Now, I don’t usually try to write professional advice on here, because I don’t have the credentials to be telling anyone what to do. With that said, the problems with this tweet were so glaring, and hit me on such a visceral level, that I realized something: this is a subject where one’s credentials as a reader are actually more relevant than those as a published writer. So, here are my thoughts on comp titles.
First, what is a comp title? “Comparison titles” are works similar to yours. They are usually used when you are trying to sell said work to agents or editors, and occasionally — directly to readers. There are several formats traditionally used for the purpose:
(Disclaimer: I came up with the examples on the spot, I accept that people might not agree with them. Which would kind of make my point later.)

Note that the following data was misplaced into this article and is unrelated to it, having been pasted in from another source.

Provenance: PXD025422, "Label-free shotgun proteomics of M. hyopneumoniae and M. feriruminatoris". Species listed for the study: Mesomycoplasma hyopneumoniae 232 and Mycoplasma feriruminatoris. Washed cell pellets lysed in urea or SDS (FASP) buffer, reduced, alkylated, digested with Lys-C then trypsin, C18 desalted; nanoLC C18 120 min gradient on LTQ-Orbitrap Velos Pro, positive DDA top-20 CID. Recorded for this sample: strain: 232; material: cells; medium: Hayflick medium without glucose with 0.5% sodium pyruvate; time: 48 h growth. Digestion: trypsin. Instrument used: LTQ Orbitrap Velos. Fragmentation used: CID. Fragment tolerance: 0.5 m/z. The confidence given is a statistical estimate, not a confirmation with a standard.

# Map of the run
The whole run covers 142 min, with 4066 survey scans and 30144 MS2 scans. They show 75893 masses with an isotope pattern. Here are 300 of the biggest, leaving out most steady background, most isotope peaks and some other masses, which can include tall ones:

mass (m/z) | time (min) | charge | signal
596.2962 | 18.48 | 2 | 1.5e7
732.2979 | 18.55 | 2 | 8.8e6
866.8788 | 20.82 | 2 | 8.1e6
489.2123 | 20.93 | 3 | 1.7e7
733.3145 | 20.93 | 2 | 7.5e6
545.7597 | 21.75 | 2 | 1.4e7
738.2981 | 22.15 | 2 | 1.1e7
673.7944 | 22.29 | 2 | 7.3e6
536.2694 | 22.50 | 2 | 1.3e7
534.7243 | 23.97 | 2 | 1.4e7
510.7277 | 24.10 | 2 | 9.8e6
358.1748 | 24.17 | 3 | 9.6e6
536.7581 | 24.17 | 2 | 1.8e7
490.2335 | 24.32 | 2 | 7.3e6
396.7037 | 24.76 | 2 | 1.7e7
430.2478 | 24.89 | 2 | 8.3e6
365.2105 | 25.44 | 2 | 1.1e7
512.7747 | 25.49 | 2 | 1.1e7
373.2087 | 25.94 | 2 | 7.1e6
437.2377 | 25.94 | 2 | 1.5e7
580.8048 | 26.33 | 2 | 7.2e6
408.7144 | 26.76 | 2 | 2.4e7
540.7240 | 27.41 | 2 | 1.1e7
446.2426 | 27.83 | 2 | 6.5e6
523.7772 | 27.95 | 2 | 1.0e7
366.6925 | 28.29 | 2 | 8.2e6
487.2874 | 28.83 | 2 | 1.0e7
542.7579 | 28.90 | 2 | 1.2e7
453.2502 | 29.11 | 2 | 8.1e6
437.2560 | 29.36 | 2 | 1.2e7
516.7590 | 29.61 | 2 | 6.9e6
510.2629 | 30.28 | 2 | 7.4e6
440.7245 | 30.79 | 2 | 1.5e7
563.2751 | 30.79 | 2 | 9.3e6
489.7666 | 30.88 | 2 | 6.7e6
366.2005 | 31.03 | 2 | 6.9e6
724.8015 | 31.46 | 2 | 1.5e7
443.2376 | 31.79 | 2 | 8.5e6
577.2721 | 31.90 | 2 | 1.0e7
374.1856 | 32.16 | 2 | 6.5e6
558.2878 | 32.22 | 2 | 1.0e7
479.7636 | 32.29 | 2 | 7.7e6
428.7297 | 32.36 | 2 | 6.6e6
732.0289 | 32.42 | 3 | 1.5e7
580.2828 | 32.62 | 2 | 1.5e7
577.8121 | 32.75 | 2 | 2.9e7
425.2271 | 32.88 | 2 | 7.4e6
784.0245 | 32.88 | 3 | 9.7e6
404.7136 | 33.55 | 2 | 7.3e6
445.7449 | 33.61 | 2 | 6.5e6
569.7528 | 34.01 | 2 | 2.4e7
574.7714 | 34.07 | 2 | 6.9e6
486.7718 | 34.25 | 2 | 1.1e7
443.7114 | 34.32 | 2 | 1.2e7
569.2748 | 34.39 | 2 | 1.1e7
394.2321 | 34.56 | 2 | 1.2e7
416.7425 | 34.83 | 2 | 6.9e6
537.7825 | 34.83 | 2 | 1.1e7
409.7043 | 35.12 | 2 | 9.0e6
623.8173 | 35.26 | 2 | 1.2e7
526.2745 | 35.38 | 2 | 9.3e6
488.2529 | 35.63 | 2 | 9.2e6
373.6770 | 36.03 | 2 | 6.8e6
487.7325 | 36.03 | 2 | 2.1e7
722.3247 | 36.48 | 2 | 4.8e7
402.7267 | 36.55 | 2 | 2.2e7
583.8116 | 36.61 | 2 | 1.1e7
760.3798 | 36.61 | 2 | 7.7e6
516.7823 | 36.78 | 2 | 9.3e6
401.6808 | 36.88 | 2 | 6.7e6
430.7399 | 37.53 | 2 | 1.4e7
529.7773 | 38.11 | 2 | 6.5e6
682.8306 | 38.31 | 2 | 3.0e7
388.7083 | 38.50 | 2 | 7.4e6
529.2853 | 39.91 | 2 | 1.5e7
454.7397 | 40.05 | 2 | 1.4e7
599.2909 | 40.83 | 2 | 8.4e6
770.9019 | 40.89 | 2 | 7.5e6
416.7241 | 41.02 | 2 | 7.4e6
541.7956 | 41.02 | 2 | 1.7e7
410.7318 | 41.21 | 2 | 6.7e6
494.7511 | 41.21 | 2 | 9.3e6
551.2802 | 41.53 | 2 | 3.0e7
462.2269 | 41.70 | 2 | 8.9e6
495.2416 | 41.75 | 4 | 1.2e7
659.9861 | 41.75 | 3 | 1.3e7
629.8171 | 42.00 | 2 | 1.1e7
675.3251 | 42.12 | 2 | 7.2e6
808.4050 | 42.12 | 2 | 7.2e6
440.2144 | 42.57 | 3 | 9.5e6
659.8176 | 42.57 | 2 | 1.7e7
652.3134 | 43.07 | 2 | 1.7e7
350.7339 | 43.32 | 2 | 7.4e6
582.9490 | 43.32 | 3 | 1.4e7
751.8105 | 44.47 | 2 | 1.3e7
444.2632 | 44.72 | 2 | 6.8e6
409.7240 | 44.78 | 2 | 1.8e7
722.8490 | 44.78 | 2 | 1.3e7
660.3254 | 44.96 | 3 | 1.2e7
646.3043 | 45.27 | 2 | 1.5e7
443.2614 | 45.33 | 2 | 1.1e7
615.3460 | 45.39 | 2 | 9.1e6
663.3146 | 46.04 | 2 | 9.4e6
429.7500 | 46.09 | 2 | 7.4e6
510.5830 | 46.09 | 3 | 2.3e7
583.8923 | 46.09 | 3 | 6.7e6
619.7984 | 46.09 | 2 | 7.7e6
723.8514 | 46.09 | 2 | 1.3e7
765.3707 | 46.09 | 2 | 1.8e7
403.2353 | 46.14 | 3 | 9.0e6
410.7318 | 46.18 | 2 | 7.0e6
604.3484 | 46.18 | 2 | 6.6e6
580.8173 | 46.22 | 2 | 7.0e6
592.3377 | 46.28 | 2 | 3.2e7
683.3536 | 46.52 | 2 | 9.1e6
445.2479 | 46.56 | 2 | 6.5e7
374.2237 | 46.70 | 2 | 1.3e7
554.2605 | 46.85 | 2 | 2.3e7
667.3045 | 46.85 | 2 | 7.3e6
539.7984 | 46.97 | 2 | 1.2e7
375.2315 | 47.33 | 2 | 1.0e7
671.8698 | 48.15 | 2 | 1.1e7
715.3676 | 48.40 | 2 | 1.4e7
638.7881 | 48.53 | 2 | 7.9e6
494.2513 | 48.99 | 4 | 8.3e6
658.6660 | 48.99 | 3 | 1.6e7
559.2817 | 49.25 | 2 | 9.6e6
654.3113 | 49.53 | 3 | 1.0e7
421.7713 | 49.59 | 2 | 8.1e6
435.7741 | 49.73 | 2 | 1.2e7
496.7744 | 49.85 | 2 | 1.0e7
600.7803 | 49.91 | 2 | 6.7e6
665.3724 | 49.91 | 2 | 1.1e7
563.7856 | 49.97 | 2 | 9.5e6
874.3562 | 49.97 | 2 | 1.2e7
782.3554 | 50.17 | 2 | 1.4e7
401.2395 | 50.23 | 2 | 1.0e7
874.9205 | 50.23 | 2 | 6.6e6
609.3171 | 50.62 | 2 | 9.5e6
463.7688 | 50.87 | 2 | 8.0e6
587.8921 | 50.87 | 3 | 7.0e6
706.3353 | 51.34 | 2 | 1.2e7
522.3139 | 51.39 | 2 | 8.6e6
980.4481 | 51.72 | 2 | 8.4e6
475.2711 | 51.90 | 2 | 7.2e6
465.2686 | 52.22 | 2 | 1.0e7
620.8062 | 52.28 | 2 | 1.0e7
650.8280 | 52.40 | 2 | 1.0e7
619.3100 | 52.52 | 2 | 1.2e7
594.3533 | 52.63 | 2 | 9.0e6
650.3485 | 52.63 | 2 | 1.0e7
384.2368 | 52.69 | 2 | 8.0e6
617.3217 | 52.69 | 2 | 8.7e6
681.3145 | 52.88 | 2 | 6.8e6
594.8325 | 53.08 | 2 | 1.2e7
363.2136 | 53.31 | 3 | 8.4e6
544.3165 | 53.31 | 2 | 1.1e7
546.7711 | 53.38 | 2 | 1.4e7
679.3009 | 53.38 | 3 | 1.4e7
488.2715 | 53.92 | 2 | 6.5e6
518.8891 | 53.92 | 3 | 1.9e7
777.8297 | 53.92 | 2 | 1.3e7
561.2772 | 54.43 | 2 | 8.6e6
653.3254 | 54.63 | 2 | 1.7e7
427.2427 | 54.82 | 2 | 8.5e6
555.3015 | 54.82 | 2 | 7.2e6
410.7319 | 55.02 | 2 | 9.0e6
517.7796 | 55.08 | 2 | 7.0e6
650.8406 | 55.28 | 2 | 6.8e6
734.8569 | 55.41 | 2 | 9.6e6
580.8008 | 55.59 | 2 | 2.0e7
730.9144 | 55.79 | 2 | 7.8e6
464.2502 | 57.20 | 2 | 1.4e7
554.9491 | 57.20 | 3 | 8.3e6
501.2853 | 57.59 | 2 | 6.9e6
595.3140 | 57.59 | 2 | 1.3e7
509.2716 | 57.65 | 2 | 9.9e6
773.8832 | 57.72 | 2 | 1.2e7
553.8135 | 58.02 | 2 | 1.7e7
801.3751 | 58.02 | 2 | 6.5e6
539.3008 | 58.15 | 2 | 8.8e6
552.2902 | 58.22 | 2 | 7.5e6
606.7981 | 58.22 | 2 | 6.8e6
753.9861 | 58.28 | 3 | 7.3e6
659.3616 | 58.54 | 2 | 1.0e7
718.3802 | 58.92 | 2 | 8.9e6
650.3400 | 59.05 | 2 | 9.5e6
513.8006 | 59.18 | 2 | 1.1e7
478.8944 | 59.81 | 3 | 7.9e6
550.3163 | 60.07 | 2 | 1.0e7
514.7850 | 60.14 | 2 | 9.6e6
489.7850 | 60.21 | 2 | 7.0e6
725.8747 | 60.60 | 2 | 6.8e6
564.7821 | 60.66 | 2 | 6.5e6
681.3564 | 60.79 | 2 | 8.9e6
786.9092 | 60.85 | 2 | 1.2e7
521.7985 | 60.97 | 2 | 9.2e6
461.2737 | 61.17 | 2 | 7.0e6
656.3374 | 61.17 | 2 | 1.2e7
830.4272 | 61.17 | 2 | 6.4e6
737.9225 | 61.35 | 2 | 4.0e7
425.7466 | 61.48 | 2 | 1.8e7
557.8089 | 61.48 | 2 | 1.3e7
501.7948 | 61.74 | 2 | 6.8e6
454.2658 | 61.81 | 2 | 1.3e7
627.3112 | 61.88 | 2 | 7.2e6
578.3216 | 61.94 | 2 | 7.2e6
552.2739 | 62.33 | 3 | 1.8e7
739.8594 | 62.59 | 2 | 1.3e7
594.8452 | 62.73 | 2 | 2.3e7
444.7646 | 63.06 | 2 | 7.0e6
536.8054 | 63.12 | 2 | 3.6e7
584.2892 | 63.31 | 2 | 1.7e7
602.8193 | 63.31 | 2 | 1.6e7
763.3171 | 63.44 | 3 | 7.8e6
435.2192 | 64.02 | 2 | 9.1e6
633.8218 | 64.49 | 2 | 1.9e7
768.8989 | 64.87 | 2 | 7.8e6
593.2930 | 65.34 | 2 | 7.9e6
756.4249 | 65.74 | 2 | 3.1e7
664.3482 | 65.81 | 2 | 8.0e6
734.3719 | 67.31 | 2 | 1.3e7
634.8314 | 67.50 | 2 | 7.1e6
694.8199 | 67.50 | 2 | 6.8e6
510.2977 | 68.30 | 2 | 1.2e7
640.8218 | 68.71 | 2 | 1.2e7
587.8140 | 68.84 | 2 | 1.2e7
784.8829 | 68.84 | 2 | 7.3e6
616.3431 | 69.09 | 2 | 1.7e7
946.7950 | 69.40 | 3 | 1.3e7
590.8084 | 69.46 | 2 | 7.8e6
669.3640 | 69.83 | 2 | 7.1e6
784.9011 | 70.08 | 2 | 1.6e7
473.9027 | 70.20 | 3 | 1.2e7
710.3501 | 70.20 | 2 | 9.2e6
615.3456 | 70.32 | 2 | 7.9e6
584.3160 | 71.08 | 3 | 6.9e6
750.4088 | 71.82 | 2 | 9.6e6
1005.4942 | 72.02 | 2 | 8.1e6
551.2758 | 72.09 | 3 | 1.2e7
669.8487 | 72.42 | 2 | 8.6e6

[TITLE] in/on/with [TYPE OF CHARACTER]/[PLACE]/[GENRE]. These are trying to tell whoever you are pitching, that your work is very similar to another work, but with one particular difference, be it the character(s), location, genre, or some twist in the story. Example comp: Mistborn is “Ocean’s Eleven, set in an epic fantasy world”. Or The Lion King is “Hamlet, but with lions.”
[TITLE] meets [SECOND TITLE]. Now you are telling whoever is in the elevator, that your work is a mixture of two other works. This doesn’t imply equal parts – your project might take the plot of one title, and place it into the world of the other, or have characters similar to one, but placed in a story, similar to the other. Example Comp: The Hunger Games is “Battle Royale meets 1984.”
[TITLE] meets [TITLE] in/on/with[TYPE OF CHARACTER]/[PLACE]/[GENRE]. An obvious amalgamation of the previous two.